Your greatest success as CEO of Penn Foster? Most difficult moment—how did you overcome and what did you learn?
Transforming a culture was one of my biggest challenges, but in the end, is one of our greatest successes at Penn Foster. I believe that the source of our competitive advantage is culture. We help people achieve and believe, and we earnestly embrace that that is what we’re supposed to do. We say “we just changed another life” not “we have another enrollment.” When you can embed that mindset into the fabric of a high performance organization, you can transform aspects of an industry – even the $1.3 trillion US education sector.
Your advice to an aspiring entrepreneur?
CEO’s are made, not born. The difference between ordinary and extraordinary entrepreneurs is perseverance and mindset. All early stage companies are trying to create a product or a service to meet a real or unarticulated need. It’s pretty hard to hit that bull’s-eye the first time, and there is a lot of competition and crosswinds. The successful leaders are the ones who persevere, who don’t get it right the first time, but stick with it until they have the right product/market “fit”
How do you motivate your employees?
What we’ve tried to do is generally not the mission of a traditional company. We’re more similar to a nonprofit—we’re trying to embed purpose in all of what we do and create a national movement to empower the 73 million middle class adults with even stronger skills, greater confidence, and better insights on alternative career pathways.
One food left on earth, what would you choose?
I would dig into a pecan pie for both the great taste and because I think it is an underappreciated part of the dessert world. While it’s an iconic item across major holidays, it often takes a backseat among leading pastry chefs.
What literature is on your bed stand?
I’m a bit of an American history guy; I usually have several American history books on the side of my bed at any given time. For example, at home right now is The Fall of the House of Dixie, which is about the Civil War and the revolution in the South. Bunker Hill, which is about a revolution that started in Boston and spread, and about a battle that changed the city and the country. I think that it’s very helpful to understand how leaders and the rank-and-file in their time made choices. There are many commonalities between how leaders in government, military and business make their decisions, albeit different context - but they all share the common narrative of people who took it upon themselves to change the world.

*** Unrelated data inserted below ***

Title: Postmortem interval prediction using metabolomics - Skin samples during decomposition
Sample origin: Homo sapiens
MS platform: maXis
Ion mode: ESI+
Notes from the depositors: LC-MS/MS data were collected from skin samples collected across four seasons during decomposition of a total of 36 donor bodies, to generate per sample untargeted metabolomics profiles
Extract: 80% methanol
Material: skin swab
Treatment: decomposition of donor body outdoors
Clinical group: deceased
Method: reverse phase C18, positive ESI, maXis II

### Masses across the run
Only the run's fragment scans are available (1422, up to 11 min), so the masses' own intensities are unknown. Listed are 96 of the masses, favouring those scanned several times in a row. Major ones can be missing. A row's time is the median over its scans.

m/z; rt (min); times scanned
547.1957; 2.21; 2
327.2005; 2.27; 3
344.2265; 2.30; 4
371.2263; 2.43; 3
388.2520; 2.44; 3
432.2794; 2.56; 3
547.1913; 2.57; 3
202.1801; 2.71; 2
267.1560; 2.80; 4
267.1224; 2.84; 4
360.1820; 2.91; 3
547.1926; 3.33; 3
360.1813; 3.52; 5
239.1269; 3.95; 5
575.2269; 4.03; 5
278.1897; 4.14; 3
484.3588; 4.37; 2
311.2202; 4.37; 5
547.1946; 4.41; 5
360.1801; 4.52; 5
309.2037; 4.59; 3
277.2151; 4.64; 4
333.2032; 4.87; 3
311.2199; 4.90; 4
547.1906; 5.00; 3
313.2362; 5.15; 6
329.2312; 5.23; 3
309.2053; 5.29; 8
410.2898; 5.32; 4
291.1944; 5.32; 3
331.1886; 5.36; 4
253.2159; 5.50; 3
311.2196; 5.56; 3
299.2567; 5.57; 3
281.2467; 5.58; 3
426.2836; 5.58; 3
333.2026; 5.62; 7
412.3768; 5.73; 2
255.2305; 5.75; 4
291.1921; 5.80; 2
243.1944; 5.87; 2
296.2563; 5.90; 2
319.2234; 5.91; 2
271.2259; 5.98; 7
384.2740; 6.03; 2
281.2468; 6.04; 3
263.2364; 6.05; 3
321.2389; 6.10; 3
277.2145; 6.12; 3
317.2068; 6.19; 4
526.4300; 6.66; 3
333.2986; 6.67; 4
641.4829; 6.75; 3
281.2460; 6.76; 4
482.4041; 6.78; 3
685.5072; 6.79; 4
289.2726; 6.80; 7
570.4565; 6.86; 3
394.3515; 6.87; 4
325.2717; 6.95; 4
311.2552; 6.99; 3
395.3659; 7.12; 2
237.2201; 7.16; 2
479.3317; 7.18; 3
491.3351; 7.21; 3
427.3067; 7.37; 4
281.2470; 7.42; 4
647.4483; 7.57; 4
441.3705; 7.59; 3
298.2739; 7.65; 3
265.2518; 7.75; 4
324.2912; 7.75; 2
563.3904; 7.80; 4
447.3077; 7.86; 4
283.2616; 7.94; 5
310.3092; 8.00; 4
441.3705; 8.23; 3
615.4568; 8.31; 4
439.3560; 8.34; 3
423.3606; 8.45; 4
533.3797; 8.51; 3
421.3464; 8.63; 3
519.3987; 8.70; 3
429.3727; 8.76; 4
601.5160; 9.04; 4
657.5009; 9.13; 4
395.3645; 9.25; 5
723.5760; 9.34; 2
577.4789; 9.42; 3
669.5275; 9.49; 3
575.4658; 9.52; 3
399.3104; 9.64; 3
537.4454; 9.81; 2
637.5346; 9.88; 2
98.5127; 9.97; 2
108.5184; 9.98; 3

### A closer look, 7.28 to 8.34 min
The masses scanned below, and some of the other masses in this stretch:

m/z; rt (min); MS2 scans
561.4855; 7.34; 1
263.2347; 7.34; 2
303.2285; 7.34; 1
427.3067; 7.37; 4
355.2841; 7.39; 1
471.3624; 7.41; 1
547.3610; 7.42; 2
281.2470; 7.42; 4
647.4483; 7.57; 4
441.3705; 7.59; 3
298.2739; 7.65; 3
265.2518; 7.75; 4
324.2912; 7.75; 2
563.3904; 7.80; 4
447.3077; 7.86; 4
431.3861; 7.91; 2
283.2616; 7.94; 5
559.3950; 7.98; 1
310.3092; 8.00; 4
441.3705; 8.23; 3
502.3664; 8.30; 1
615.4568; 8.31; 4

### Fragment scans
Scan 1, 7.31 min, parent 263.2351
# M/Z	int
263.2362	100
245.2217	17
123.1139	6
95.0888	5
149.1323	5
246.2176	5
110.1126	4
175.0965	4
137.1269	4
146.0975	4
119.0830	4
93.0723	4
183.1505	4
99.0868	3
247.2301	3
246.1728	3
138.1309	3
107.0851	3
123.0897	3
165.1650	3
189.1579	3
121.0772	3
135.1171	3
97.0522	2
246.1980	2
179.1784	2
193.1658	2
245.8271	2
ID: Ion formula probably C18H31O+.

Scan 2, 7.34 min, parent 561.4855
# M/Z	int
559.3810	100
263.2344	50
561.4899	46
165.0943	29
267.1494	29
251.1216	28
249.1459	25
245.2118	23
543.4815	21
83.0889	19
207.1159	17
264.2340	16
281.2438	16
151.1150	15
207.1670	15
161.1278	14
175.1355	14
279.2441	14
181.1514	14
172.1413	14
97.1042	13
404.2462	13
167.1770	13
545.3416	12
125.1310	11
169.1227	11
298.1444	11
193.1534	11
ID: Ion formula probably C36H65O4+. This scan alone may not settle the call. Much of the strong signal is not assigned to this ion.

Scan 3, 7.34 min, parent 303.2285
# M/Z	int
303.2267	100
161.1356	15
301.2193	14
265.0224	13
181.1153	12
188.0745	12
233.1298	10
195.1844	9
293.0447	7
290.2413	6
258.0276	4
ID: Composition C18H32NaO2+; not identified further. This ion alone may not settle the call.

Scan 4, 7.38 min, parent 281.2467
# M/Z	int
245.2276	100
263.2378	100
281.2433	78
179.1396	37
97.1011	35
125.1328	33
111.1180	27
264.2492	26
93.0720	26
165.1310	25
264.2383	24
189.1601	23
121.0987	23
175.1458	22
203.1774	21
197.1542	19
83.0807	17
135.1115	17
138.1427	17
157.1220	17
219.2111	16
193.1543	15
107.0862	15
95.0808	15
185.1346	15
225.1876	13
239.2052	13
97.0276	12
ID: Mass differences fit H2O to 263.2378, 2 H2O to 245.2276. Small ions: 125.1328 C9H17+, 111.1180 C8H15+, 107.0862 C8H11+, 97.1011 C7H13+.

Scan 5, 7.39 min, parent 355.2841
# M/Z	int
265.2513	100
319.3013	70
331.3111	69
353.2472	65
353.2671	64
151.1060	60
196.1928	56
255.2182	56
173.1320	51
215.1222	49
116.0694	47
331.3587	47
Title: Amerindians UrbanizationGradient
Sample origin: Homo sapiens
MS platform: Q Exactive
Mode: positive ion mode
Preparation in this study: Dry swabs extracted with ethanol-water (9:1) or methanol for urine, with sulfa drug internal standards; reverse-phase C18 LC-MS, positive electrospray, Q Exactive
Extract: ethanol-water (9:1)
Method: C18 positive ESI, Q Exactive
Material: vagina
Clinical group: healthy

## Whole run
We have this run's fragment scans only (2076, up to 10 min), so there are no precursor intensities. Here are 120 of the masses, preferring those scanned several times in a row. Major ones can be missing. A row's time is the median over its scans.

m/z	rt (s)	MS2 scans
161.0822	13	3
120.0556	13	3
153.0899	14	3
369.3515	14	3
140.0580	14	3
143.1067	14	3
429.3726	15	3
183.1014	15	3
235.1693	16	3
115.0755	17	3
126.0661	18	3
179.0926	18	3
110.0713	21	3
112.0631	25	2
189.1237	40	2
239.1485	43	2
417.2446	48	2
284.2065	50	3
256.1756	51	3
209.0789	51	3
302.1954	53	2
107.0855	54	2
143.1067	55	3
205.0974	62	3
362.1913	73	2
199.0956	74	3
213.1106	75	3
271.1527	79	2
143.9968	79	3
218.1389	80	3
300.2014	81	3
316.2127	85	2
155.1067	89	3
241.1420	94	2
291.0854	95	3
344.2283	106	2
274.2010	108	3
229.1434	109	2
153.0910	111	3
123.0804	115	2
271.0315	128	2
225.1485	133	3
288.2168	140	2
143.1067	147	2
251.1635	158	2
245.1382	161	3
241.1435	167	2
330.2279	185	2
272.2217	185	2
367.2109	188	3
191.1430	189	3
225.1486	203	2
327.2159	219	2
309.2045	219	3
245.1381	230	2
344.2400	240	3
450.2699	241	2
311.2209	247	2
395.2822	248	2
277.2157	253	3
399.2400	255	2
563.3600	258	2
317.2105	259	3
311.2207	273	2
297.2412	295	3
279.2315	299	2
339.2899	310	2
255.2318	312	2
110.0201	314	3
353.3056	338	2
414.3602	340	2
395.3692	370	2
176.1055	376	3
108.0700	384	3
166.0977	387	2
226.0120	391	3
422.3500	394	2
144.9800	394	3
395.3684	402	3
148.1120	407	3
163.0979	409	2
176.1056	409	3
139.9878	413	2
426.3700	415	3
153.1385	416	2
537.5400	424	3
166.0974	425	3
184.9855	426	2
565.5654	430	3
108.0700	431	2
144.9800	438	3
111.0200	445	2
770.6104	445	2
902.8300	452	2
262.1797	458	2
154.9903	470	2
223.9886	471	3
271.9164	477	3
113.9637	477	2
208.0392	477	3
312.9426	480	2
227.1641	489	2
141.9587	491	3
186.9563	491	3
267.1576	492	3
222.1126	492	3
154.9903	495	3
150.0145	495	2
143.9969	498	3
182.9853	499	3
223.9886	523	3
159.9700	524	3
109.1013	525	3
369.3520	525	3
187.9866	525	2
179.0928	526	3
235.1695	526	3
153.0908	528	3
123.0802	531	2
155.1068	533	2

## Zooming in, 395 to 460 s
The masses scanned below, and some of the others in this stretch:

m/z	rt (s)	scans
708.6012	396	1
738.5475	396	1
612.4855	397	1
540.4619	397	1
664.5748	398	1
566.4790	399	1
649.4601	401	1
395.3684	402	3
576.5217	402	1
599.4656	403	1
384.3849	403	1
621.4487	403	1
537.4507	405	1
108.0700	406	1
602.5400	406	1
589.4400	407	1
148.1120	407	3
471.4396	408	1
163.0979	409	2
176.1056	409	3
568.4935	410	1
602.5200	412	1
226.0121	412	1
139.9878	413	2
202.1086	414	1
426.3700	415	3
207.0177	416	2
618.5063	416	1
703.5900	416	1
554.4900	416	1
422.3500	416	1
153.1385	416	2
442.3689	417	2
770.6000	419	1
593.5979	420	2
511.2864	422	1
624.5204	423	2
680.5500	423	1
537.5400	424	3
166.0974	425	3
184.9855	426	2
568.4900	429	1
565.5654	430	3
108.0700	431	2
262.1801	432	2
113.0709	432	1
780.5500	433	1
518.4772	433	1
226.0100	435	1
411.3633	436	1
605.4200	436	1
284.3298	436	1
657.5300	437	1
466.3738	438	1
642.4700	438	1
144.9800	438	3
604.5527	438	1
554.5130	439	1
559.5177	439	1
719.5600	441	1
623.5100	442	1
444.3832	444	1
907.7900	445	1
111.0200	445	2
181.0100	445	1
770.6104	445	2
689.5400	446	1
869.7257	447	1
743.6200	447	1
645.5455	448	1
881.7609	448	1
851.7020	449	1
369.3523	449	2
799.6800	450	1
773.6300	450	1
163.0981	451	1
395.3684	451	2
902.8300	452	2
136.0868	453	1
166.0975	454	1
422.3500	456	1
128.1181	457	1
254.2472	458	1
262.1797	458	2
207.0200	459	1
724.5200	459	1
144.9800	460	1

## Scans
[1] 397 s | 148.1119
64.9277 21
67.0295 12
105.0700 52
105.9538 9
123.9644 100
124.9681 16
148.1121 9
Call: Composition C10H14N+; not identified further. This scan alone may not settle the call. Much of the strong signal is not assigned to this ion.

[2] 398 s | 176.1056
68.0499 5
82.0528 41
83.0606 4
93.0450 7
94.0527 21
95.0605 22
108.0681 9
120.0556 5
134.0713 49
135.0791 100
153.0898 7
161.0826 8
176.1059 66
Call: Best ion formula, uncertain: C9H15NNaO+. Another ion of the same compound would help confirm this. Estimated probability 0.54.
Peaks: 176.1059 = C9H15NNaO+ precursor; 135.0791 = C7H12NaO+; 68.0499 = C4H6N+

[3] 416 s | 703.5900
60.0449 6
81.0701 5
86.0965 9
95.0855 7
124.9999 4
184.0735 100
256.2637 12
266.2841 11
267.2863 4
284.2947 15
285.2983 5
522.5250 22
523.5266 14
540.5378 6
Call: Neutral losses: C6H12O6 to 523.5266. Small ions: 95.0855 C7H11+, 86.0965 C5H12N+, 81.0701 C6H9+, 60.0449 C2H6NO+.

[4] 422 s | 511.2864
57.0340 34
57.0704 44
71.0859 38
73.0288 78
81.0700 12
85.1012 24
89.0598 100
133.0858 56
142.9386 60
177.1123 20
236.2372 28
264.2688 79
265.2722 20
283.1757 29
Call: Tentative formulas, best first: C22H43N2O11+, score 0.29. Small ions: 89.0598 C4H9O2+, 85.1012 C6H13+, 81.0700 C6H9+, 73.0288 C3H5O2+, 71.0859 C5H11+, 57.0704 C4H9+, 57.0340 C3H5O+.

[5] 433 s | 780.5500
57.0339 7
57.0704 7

Role model—business and personal?
For me, this has changed with age. These days I’m attracted to role models who are humble and wise as opposed to rich and powerful. In the formative stages of life, my values were influenced by a wise old man who became a surrogate grandfather and in college by a mentor that challenged me to raise my expectations of the possible. These men inculcated principles into my worldview that have stuck with me through adulthood. In both cases their most important lesson was to embrace a mission of living life to help empower other people.
I play ice hockey. It’s one of the places in my life where I am in the bottom 10-20 percent. That sense of personal exposure and uncertainty is a helpful reminder to me of what it feels like to lack control and all the key skills, and it helps keep me grounded and hopefully humble.
Most interesting headline you’ve read this week?
Thomas Friedman wrote a recent article called “The World Is Fast,” in which he outlines three “climate changes” currently happening: digital, ecological and geo-economic. At Penn Foster we are a part of all three of those changes: ecologically, we lower the carbon footprint by training people online. We are digitally powered, and we are part of the geo-economic change as we work towards empowering people to take better charge of their careers.
What’s next for Penn Foster?
Building an equitable human capital pipeline that supports upward mobility and enables more people to participate in the future is the critical challenge facing our country. We’re a 124-year-old company maturing at the exact right moment with the right proposition for employers and students. We aspire to be the leader in creating a movement to improve the lives of the underserved through the power of debt free education.